res <- try(get_points(mydatastream, n = nIter), silent = TRUE)  # get next tweets
    if (!inherits(res, "try-error")) {
        # create vector of terms
        tdMatrix <- getTermDocumentMatrixFromTweets(tweetTextVector = res$text, 
            wordsToRemove = sTerm)
        termVec <- getTermVectorFromTermDocumentMatrix(tdMatrix)
        cat("+ ", length(termVec), " new terms (", format(Sys.time(), 
            "%H:%M:%S"), ")\n")

        # update sample
        for (i in 1:length(termVec)) {
            if (iTerm <= rsize) {
                # still initializing reservoir
                wordReservoir[iTerm] <- termVec[i]
                iTerm <- iTerm + 1
            } else {
                pI <- runif(1)
                if (pI < (rsize/iTerm)) {
                  # keep
                  itemRemove <- sample(1:rsize, size = 1)
                  wordReservoir[itemRemove] <- termVec[i]
                }
                iTerm <- iTerm + 1
            }
        }

        # a simple wordcloud as placeholder for more advanced methods
        png(paste("WordCloud_", format(Sys.time(), "%Y-%m-%d_%H_%M_%S"), ".png", 
            sep = ""), width = 12, height = 8, units = "in", res = 300)
        tM <- table(wordReservoir[wordReservoir != ""])
        wordcloud(names(tM), tM, random.order = FALSE, colors = 
            brewer.pal(8, "Dark2"), min.freq = 1)
        dev.off()

        ## save snapshot
        write.table(x = wordReservoir, file = paste("TwSrMin_Terms_Reservoir_", 
            format(Sys.time(), "%Y-%m-%d_%H_%M_%S"), ".txt", sep = ""), append = FALSE, 
            row.names = FALSE, col.names = FALSE)
    } else {
        cat("+ There are no new tweets available (", format(Sys.time(), 
            "%H:%M:%S"), ")\n")
    }

    Sys.sleep(60 * minToWait)
}

Some words about the text processing. I tried to keep it very simple and followed the instructions from the tm package and the tutorials given here and here. I put all things into a separate file that could then be sourced by my main script. The first functions contains most of the functionality. I transform the whole text into lower letters, remove punctuation and numbers. I also remove typical stop words, the search term and URLs (if I can find them). The final step is stemming yielding the base form of every word. The result after the preprocessing is a so called term-document matrix describing the frequency of the words over the tweets. Because we need this in the form of a “stream of words” the second function transform the matrix into a simple character vector. The code for both functions is as follows:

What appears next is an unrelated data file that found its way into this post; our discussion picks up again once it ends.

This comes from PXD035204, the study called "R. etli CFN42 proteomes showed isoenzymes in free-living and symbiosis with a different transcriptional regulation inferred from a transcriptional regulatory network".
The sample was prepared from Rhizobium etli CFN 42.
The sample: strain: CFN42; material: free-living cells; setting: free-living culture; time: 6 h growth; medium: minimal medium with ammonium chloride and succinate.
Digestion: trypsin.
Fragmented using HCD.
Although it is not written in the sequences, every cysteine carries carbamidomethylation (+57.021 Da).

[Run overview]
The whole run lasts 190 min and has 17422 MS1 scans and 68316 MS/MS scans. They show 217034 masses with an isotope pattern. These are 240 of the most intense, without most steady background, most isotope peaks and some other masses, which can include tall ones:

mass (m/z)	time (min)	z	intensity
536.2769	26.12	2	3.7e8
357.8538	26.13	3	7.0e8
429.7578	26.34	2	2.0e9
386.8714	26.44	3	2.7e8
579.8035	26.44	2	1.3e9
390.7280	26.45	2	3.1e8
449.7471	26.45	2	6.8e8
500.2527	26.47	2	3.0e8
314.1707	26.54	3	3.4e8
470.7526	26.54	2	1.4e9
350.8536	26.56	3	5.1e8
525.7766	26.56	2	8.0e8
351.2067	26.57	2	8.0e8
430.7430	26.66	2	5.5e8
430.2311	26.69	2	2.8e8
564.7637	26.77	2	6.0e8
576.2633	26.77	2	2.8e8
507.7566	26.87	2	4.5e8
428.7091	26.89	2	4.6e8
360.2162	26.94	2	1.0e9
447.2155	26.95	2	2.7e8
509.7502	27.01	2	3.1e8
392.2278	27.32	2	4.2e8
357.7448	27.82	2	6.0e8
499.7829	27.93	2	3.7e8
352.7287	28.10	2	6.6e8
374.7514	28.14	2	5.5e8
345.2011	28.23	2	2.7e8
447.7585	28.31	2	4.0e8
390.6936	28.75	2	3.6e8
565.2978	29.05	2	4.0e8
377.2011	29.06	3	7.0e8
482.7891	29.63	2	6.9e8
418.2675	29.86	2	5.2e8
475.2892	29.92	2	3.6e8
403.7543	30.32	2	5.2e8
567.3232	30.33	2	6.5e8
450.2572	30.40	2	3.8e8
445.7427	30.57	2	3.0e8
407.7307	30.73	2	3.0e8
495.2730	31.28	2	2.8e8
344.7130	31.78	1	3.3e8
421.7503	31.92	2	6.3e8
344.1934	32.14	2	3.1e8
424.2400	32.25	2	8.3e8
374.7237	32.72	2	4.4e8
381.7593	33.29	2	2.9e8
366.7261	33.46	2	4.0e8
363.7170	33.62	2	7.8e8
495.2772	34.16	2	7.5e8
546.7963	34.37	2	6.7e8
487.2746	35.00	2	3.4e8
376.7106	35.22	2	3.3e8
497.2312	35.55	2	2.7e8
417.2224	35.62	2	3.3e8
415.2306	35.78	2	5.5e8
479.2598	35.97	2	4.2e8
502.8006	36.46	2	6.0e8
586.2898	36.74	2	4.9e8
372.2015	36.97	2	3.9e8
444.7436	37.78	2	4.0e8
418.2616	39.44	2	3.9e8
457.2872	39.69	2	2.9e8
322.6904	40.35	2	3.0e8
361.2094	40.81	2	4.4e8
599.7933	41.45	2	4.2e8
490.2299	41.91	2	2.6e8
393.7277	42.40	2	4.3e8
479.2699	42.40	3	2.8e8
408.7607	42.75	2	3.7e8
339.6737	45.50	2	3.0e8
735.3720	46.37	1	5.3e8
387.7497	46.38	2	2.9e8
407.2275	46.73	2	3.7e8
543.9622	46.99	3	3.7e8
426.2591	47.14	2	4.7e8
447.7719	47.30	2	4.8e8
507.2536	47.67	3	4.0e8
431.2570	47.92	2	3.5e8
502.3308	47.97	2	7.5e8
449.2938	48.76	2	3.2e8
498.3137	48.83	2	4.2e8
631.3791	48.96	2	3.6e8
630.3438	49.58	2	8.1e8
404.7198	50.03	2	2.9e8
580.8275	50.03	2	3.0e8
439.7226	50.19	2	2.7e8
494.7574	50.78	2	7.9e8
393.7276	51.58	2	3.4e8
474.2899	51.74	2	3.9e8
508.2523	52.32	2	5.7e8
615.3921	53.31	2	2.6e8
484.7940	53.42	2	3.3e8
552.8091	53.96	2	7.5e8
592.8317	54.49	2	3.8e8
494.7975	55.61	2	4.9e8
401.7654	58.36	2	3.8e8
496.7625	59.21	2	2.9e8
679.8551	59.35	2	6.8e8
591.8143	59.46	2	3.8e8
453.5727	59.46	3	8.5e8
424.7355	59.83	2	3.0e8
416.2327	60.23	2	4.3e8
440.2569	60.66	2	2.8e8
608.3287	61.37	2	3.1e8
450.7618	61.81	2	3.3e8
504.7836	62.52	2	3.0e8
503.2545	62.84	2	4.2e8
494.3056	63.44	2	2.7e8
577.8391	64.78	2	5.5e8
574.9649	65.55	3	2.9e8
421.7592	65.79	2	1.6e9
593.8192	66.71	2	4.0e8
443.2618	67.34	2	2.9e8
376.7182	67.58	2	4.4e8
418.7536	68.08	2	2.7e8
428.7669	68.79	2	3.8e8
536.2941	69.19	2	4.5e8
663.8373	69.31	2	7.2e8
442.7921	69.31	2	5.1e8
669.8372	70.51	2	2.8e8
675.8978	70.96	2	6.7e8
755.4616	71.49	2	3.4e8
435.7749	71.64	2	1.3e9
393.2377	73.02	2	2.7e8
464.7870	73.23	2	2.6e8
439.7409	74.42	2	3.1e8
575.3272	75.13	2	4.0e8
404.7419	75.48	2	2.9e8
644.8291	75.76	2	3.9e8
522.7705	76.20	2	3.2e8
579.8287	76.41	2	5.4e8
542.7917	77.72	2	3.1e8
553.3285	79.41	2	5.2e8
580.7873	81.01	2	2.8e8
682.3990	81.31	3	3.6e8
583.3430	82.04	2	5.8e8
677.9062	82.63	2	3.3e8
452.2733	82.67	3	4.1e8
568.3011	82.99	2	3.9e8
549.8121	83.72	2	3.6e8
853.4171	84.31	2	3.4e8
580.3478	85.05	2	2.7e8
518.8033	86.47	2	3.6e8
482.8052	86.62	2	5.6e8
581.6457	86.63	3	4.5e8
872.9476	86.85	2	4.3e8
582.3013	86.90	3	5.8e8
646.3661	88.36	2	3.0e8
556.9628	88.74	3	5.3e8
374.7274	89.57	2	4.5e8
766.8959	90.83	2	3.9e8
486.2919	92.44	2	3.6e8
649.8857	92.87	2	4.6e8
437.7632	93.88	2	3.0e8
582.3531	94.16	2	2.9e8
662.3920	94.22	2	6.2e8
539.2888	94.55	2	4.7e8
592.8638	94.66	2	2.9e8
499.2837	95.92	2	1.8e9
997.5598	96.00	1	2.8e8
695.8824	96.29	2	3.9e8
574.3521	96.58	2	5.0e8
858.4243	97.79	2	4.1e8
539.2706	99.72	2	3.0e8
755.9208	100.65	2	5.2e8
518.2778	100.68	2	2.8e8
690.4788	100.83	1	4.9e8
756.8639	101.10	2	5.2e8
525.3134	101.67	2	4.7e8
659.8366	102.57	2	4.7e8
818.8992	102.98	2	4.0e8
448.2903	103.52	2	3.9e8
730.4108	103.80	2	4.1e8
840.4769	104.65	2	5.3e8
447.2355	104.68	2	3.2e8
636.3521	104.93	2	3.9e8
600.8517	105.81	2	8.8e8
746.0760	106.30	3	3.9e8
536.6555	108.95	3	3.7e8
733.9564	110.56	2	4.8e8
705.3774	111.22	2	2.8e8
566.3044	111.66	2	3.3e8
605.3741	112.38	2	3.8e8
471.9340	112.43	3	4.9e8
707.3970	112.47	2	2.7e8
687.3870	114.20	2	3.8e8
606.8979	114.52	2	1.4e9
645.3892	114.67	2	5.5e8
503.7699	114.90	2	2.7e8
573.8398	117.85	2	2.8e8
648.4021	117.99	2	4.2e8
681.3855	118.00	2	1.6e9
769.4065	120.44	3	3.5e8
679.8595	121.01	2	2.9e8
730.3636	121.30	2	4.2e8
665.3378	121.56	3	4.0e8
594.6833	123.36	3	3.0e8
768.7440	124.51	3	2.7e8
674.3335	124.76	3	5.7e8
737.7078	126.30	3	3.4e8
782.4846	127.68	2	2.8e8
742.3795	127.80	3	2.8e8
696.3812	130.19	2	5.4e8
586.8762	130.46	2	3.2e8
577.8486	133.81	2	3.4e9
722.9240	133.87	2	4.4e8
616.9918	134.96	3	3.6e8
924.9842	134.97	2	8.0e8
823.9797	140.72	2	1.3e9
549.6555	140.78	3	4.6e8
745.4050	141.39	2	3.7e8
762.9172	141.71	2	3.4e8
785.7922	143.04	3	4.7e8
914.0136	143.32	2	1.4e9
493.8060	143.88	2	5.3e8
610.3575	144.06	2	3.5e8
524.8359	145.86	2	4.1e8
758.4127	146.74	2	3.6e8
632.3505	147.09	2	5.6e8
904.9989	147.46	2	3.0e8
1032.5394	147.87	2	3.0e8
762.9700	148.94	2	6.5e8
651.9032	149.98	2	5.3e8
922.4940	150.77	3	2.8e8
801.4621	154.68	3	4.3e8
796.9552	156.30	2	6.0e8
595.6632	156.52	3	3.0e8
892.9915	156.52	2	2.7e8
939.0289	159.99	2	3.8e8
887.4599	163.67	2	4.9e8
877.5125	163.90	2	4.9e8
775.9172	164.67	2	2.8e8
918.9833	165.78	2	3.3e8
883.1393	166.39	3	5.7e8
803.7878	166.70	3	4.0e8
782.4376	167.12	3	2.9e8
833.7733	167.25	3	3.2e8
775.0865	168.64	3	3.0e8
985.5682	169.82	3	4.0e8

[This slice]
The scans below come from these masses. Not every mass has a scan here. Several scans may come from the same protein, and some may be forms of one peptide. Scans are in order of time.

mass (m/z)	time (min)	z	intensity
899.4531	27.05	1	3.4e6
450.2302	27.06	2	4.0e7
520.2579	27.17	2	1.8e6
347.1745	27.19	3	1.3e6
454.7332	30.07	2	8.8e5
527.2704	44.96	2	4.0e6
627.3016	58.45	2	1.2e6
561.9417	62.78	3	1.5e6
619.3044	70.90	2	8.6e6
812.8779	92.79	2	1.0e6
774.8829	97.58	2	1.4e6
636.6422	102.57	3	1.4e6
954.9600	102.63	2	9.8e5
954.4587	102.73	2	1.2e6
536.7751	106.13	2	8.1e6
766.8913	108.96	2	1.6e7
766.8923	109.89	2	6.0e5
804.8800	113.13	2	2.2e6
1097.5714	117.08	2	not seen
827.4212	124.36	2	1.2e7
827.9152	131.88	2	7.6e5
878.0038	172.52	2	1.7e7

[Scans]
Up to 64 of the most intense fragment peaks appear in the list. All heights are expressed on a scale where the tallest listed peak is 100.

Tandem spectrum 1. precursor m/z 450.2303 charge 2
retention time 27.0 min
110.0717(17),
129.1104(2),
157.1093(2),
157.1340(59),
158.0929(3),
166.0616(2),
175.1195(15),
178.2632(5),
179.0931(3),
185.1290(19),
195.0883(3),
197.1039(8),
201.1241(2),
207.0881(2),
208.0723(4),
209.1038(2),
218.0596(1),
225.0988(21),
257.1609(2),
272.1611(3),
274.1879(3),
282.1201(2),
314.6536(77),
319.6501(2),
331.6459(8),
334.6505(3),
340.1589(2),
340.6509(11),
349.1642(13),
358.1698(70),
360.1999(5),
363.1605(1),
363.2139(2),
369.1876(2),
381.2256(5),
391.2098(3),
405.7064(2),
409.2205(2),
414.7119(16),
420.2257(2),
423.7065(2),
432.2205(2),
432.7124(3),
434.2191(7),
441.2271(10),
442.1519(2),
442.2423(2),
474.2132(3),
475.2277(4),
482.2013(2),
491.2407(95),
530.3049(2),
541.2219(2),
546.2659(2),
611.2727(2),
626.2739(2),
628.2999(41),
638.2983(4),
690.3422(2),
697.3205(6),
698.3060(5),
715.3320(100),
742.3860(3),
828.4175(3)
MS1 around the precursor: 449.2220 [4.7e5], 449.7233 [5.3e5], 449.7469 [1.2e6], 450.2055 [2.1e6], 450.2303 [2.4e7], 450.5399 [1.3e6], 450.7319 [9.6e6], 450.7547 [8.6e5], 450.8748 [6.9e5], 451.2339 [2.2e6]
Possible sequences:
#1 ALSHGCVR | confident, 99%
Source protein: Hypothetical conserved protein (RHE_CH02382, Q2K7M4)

# --------------------------------------------- 
# Content of file TextMining_Functions.R 
# ---------------------------------------------
getTermDocumentMatrixFromTweets <- function(tweetTextVector, lang = "de", enc = "UTF-8", 
    wordsToRemove = "") {
    require(tm)

    myCorpus <- Corpus(VectorSource(tweetTextVector, encoding = enc), 
	readerControl = list(language = lang))
    myCorpus <- tm_map(myCorpus, tolower)
    # remove punctuation
    myCorpus <- tm_map(myCorpus, removePunctuation)
    # remove numbers
    myCorpus <- tm_map(myCorpus, removeNumbers)
    tmpTerms <- row.names(as.matrix(TermDocumentMatrix(myCorpus, 
	control = list(minWordLength = 1))))
    httpUrlsRemove <- tmpTerms[grep("httptco", tmpTerms)]
    myCorpus <- tm_map(myCorpus, removeWords, c(stopwords("german"), httpUrlsRemove, 
	wordsToRemove))
    dictCorpus <- myCorpus
    myCorpus <- tm_map(myCorpus, stemDocument)
    # stem completion
    myCorpus <- tm_map(myCorpus, stemCompletion, dictionary = dictCorpus)
    myDtm <- TermDocumentMatrix(myCorpus, control = list(minWordLength = 1))
    return(myDtm)
}

getTermVectorFromTermDocumentMatrix <- function(tdm) {
    tM <- rowSums(as.matrix(tdm))
    return(rep(names(tM), times = tM))
}

Then only two lines of code were needed to start the crawler:

sTerm = ... # Twitter Hashtag
source("Twitter_Stream_Mining.R")

Experiment

By the time I perform these experiment the ongoing discussion about the Deutsche Telekom, one of the world’s largest telecommunication company, provides me with a vibrant discussion so I decided to follow up on this. The cause of the discussion was an announcement by Deutsche Telekom to limit the bandwidth after reaching some monthly threshold for all of their customers from 2016 onwards (you can read more about this for example here). The discussion was divided into two main threads: What will this mean to most popular broadband services and does it violate “network neutrality”. The crawler was running for 8 days beginning on the fourth of May. The following three pictures show the status of the discussion after the first, the fourth and the eighth day (from the left).